A significant part of the solution is for front line staff to own the solution. This can be done by facilitating ideas generation and definition of processes by them (not for them).
I have a couple of case studies that may be of interest to you:
"business case", "options appraisal", "clinical information strategy" - I agree they are not terms that most front line staff get excited about and therefore don't tend to commit requirements to paper. However, they will talk to us and we can commit their requirements to paper. It's about talking to them on their own terms (in their workplace even) and capturing their thoughts. It's then the job of Health Informatics staff to turn that into requirements.
As an erstwhile clinician (..yawn..) I'd say it's because the language of 'business' is anathema to most clinicians. Most of us came into health because of a general antithesis to 'business interests' if you like (what did I do with my LPYS membership?). This is really semantics though. So often people split off 'business' from 'clinical' - we are in the clinical business though aren't we?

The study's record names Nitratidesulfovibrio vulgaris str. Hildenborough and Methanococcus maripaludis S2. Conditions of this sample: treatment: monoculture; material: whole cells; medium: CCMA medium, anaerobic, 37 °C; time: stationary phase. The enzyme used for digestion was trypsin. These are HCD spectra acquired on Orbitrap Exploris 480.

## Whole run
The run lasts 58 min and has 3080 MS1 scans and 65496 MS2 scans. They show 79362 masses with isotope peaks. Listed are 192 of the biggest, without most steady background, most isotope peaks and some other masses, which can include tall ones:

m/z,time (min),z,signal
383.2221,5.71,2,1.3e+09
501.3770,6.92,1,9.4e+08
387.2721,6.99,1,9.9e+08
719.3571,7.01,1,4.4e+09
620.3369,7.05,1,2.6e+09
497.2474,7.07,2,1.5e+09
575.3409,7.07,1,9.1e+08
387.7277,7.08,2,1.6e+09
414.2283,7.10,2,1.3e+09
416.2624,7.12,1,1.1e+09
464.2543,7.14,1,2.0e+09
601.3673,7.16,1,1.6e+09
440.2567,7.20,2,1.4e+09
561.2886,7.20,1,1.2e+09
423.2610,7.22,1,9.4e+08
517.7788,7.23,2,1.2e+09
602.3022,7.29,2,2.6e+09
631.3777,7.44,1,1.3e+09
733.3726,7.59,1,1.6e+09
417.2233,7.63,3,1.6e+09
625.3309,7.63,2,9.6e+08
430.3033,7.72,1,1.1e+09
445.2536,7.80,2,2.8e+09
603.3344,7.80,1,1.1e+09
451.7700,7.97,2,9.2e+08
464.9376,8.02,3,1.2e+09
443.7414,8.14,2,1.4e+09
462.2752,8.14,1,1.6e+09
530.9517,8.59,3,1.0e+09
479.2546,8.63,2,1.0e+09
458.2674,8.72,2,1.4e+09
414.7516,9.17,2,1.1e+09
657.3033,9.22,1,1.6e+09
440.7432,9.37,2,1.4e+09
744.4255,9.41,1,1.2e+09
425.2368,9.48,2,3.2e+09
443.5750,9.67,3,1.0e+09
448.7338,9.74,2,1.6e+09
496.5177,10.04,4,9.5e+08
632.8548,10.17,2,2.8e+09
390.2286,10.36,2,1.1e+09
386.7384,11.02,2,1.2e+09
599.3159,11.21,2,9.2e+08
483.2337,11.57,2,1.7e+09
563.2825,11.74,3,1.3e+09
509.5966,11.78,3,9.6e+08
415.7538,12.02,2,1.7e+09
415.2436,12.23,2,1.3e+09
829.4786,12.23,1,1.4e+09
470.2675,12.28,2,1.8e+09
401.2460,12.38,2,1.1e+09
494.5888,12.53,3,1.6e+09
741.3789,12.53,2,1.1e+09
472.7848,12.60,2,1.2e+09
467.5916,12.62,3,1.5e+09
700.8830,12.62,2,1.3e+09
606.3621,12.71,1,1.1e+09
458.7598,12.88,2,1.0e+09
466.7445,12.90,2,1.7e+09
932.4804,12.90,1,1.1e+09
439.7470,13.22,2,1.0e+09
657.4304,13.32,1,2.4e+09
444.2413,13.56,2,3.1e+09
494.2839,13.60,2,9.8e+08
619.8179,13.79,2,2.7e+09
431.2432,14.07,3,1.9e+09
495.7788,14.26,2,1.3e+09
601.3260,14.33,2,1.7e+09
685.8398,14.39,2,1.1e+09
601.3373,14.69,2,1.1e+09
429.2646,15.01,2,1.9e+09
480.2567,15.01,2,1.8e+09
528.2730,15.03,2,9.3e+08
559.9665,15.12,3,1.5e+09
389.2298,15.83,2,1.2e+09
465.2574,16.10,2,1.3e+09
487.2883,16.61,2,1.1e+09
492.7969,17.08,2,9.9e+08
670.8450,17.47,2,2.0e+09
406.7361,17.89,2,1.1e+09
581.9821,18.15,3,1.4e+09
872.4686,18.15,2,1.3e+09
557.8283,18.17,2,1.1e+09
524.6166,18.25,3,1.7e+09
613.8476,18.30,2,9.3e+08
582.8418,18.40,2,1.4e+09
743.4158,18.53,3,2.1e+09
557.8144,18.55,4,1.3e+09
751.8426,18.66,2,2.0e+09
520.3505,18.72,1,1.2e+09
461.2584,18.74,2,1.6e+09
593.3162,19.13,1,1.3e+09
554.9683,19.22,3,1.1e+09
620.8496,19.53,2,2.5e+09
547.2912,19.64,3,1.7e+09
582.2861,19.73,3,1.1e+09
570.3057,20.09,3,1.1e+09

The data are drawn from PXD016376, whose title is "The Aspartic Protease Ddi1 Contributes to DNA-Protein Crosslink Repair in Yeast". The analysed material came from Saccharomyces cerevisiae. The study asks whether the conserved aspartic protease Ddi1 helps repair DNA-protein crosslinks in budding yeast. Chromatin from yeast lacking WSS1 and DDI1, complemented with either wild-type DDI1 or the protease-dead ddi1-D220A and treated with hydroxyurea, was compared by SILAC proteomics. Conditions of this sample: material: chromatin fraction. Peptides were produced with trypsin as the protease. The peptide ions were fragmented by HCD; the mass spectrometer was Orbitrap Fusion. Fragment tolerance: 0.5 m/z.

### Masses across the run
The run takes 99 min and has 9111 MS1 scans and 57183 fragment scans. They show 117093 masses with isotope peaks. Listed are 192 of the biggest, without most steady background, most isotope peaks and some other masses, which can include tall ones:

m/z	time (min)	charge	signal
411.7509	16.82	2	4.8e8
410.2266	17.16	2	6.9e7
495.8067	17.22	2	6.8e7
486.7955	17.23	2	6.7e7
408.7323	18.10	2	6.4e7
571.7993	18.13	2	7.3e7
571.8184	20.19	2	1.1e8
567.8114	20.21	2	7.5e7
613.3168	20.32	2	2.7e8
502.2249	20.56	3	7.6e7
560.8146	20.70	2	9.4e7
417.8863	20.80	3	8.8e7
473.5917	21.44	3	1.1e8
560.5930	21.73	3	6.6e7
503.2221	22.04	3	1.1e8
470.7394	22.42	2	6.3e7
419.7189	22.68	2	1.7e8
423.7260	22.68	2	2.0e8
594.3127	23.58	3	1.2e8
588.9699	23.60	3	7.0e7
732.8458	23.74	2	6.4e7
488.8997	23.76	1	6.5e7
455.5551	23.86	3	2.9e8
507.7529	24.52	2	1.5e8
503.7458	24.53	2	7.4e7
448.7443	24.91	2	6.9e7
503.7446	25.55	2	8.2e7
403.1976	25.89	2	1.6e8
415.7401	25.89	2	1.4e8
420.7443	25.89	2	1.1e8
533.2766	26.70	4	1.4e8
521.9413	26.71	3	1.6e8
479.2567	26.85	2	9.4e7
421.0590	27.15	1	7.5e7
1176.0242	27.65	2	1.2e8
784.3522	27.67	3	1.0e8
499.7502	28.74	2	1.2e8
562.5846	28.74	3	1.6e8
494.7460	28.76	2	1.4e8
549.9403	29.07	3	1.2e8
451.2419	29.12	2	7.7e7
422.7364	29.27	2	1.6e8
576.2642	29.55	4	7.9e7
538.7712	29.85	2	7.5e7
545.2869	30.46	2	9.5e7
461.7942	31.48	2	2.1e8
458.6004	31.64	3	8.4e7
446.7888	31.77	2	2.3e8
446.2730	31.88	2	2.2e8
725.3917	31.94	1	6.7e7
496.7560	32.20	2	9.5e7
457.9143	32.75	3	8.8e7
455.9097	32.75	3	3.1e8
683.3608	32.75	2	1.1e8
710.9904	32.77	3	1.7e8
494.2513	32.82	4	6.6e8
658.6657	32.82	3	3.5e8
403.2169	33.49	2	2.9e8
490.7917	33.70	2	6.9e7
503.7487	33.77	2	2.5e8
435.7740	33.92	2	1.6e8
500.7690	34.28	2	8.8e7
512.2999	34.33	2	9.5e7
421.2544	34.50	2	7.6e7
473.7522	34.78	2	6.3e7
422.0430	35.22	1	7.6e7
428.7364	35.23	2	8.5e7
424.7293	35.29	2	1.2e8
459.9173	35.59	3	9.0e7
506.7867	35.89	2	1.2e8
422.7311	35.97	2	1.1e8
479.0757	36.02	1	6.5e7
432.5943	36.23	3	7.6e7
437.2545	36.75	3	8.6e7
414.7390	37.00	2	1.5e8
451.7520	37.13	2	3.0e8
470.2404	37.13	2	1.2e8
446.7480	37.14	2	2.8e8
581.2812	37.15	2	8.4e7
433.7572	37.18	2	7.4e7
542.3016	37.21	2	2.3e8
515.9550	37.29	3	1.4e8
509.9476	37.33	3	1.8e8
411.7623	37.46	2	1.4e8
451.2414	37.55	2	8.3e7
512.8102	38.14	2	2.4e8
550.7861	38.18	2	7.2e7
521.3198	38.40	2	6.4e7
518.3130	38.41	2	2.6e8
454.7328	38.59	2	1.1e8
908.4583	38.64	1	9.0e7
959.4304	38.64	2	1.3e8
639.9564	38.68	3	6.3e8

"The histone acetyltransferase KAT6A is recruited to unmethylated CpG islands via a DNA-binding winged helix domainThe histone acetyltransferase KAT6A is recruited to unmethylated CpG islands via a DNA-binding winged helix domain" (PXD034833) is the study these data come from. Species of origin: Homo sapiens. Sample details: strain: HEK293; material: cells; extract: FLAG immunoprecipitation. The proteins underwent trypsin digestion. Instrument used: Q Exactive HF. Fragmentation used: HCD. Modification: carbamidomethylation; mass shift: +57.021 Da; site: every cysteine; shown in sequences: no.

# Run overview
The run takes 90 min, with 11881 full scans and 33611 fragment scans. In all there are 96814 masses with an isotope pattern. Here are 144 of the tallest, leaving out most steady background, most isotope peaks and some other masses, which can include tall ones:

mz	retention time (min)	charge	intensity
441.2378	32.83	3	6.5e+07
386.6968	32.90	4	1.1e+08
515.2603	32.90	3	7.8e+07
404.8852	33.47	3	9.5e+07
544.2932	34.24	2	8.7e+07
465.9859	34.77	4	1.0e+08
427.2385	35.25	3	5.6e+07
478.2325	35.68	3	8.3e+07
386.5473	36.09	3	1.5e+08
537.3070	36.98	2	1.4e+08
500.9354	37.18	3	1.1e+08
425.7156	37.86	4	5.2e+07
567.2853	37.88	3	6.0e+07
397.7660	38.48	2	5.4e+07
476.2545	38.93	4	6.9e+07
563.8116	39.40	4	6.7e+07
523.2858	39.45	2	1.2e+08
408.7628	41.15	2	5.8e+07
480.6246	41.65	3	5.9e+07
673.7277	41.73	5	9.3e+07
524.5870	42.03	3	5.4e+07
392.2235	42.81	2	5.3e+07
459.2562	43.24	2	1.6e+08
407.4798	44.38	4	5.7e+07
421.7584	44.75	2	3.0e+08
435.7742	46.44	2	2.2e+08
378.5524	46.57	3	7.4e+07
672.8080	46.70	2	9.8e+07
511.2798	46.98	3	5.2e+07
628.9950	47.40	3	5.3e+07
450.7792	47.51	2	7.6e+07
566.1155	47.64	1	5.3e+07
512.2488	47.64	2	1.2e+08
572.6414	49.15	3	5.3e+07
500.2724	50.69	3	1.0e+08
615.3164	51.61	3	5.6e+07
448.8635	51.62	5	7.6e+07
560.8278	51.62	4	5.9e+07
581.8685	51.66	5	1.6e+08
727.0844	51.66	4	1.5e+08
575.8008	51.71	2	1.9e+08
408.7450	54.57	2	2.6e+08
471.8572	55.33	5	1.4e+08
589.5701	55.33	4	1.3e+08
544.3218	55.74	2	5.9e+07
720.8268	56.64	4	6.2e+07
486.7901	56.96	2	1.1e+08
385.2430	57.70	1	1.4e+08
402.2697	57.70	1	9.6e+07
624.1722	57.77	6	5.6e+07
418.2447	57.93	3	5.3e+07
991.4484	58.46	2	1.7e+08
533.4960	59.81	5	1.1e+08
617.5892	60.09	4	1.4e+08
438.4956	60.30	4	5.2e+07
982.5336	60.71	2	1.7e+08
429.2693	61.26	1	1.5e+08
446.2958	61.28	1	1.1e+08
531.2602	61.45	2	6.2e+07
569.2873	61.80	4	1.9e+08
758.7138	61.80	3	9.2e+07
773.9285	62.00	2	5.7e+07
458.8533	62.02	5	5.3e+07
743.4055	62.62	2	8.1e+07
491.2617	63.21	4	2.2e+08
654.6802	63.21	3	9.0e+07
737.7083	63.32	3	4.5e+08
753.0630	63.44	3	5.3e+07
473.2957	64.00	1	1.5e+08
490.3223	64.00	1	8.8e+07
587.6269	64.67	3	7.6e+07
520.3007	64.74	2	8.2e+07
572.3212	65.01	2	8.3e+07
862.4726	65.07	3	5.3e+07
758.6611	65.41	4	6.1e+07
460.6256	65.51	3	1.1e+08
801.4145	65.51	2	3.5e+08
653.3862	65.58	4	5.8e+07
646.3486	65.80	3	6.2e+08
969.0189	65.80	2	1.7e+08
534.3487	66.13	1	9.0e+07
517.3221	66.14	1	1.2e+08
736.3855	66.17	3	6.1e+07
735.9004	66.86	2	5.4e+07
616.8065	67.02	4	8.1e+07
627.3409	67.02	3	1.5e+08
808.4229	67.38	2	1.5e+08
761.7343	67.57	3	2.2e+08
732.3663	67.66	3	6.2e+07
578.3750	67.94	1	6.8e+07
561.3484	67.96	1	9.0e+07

One of the tasks of the British National Formulary team is to explain the benefit of using our new digital products in a way that makes sense to the professional groups we serve. Don't you think that suppliers addressing end users is one way of building up a good picture of what can be done, what benefits accrue, etc? All IT or information suppliers employ clinicians and professionals to do just this. On such understanding business cases can be built.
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